Exclusive: Bryan Fuller Discusses 'Mockingbird Lane'


In part two of our exclusive interview with Bryan Fuller [read part one here], we turn from Hannibal to Mockingbird Lane, Fuller’s take on The Munsters. He tells us how these Munsters are more monstrous than their 1960s counterparts, hints at some of the neighbors that may be popping in, and talks about human flesh and gruesome meals.

I’m sure that there has been some resistance to the idea of remaking a classic like The Munsters. What has the reaction been to Mockingbird Lane?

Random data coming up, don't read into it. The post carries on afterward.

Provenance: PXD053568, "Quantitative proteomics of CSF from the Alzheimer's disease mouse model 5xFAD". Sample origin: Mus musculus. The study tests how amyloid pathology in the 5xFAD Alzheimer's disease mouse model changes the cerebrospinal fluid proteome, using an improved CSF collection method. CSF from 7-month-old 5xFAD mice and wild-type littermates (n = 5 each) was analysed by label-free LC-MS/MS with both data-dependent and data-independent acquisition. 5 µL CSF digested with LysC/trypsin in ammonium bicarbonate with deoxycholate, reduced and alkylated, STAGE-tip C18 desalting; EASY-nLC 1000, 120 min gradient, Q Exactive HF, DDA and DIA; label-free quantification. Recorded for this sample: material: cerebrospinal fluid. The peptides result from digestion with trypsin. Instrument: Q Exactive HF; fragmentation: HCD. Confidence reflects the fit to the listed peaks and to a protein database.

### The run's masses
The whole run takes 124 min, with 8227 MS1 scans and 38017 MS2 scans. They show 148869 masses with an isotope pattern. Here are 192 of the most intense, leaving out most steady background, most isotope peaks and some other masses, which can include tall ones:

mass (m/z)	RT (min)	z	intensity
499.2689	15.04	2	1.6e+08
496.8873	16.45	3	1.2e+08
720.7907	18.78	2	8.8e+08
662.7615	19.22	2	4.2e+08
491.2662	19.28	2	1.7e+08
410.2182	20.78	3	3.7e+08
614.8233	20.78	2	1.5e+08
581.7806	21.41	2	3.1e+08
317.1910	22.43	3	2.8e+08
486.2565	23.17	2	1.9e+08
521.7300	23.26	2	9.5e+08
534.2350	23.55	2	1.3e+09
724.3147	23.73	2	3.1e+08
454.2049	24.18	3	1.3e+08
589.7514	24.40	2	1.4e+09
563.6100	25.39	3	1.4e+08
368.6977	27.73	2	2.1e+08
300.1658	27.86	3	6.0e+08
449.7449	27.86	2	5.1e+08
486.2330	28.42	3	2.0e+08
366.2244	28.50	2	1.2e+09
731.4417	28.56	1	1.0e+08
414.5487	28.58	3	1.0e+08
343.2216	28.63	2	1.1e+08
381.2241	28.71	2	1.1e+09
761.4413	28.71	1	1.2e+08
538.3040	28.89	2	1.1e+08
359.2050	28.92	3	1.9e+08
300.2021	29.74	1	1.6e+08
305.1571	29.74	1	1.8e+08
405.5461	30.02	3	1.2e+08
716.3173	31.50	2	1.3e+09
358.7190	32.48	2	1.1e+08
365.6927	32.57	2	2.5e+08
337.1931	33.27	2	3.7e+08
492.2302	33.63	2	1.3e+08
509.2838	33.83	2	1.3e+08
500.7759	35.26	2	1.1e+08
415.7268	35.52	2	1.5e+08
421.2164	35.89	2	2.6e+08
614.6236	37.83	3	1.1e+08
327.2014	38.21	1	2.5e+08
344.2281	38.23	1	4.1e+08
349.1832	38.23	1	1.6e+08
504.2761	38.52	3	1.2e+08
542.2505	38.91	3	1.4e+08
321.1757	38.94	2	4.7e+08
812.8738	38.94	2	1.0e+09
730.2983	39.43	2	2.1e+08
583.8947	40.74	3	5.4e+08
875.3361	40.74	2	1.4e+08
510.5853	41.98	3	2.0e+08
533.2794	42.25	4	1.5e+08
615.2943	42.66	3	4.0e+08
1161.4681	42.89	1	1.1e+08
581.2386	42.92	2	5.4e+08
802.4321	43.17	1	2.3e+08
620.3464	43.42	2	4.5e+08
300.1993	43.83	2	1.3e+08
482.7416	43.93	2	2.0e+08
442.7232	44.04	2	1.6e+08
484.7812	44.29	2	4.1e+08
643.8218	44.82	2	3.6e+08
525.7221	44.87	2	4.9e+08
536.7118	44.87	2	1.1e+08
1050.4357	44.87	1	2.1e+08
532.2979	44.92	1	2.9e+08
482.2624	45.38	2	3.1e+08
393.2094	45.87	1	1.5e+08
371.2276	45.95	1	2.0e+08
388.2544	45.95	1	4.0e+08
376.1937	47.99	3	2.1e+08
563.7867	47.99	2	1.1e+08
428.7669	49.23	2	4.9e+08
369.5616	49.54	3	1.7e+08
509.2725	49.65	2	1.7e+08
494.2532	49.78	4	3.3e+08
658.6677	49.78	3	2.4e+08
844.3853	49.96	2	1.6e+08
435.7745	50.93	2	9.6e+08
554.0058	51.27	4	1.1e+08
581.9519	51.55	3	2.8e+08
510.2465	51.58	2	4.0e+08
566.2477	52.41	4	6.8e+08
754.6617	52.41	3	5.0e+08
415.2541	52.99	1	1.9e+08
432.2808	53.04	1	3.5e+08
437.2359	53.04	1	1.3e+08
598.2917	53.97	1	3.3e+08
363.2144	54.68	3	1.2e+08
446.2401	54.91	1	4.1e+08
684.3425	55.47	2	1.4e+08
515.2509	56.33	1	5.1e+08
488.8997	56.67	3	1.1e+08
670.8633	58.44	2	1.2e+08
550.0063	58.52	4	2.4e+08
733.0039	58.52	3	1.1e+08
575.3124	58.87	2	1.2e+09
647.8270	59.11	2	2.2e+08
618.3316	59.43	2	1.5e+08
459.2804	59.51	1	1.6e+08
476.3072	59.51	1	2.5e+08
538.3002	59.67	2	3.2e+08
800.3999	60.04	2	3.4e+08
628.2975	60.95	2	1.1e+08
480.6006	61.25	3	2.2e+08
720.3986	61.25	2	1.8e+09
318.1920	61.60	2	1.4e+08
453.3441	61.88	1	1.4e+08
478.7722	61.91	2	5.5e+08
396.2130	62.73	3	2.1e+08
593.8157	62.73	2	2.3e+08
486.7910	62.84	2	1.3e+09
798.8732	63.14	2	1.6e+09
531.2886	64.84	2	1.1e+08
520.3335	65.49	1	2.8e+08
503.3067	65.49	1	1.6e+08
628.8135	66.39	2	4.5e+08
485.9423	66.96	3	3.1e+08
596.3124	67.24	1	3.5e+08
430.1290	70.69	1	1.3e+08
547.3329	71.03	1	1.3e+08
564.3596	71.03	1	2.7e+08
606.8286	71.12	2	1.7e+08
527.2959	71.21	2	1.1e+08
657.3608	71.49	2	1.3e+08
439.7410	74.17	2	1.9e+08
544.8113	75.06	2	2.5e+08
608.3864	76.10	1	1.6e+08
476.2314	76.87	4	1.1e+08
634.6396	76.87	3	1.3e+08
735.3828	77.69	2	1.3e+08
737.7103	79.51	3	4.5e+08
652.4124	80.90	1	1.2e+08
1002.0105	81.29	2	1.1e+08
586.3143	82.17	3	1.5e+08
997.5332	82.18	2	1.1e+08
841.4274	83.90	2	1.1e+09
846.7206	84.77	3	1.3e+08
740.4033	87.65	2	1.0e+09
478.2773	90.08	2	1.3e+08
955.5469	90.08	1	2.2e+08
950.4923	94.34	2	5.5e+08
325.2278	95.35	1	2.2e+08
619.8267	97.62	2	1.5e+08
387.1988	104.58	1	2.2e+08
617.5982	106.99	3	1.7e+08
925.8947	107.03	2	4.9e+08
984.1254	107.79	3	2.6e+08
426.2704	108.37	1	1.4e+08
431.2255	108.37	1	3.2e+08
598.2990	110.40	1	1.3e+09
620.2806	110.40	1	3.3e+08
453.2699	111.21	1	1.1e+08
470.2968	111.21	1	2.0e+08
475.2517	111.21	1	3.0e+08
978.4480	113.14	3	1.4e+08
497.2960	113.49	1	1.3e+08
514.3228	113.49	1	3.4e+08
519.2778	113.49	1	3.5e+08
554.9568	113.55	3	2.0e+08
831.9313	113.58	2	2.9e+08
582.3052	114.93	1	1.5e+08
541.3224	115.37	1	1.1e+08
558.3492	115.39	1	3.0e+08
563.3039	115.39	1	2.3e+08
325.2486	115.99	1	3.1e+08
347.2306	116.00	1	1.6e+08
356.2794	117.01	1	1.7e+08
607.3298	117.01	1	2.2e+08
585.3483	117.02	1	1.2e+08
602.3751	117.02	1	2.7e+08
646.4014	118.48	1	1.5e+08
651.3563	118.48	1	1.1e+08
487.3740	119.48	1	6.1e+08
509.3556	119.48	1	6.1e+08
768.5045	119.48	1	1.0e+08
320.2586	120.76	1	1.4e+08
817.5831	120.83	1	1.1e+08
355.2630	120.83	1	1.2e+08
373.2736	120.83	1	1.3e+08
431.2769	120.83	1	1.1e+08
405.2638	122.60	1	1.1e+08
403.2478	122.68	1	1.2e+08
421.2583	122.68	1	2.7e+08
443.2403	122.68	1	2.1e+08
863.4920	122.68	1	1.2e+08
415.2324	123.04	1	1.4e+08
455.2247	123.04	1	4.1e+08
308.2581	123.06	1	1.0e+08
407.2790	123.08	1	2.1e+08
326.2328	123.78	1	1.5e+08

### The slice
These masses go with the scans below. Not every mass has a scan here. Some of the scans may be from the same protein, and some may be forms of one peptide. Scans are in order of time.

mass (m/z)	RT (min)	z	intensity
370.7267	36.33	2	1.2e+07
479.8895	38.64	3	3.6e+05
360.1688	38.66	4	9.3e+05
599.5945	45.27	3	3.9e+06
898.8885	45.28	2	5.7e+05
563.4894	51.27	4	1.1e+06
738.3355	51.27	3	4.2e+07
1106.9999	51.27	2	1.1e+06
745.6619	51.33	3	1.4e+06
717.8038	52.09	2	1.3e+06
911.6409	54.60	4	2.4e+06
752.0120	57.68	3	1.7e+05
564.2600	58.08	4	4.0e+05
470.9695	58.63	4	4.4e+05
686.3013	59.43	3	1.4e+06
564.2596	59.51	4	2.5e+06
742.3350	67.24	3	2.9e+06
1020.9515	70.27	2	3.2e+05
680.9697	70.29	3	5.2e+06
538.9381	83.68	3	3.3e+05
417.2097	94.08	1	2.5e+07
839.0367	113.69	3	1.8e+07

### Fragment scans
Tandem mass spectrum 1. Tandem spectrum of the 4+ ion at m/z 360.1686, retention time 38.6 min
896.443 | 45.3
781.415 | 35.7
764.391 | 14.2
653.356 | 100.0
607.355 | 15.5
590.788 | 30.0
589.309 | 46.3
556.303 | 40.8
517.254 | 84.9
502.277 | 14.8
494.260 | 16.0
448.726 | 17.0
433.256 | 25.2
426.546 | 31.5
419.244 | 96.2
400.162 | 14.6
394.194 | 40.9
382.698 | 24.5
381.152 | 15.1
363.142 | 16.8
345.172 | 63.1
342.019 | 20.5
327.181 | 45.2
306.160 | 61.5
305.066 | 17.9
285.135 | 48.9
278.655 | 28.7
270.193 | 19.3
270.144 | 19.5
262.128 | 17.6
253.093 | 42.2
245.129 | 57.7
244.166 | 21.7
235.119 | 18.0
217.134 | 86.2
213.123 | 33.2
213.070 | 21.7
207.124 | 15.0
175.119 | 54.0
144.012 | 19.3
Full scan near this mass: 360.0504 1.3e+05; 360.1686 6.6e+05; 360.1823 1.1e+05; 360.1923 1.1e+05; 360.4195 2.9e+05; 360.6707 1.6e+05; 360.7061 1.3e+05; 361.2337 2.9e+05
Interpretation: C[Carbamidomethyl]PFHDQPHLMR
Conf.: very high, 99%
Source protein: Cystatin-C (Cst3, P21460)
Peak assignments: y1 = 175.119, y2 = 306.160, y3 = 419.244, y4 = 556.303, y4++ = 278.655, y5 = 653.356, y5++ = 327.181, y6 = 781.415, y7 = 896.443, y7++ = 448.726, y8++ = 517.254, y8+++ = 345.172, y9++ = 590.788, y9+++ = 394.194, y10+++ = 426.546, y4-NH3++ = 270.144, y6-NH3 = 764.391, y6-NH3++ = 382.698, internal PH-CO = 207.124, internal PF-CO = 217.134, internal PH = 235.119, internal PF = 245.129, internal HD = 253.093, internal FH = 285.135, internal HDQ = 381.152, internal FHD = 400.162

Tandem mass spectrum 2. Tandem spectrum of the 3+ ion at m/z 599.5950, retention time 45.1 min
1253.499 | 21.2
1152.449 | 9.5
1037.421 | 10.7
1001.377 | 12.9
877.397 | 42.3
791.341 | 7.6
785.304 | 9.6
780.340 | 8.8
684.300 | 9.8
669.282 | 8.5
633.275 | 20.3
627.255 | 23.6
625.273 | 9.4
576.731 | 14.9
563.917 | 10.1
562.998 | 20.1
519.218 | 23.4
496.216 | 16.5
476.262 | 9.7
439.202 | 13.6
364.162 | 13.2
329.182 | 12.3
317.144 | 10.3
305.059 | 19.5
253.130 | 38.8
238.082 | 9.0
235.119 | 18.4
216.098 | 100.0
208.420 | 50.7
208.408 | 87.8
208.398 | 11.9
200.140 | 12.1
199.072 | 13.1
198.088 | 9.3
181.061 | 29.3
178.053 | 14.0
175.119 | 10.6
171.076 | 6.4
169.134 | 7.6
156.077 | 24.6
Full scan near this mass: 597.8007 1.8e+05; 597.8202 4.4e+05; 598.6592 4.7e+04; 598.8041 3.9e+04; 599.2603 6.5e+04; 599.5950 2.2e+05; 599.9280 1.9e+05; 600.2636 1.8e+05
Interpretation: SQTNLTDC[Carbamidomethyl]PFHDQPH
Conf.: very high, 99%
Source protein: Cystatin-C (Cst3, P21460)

I think there was a lot of resistance initially, but I feel like the Comic-Con panel went a long way [towards earning goodwill]. We showed six minutes of footage, and it’s a pretty clear indication that we are a dramatic departure from The Munsters. The Munsters was a half-hour sitcom; they were a family who looked monstrous on the outside, but on the inside, they were the sweetest people on the block. Lily loved her husband - they had a beautiful relationship and I love how much Lily loves her man, and how much Herman loves his family. Those elements are the elements I want to keep. But in addition to loving their family, they also eat people. They do the things that monsters do. Lily hides under the Golden Gate Bridge and catches suicides as they fall and feeds off them. Grandpa actively plots to control the neighbors and make them his blood slaves. If monsters truly moved in next door, they would truly be doing the things that monsters do, so we wanted to tell that story, as well as the story of two parents on Mockingbird Lane who are really concerned about their child because he is different from all the other kids, and they are genuinely worried about him. That is what will resonate with anyone who has ever been in a family. The delicious frosting on top is that they are eating people. So I’m doing a lot of “eating people” on these shows [Mockingbird Lane and Hannibal].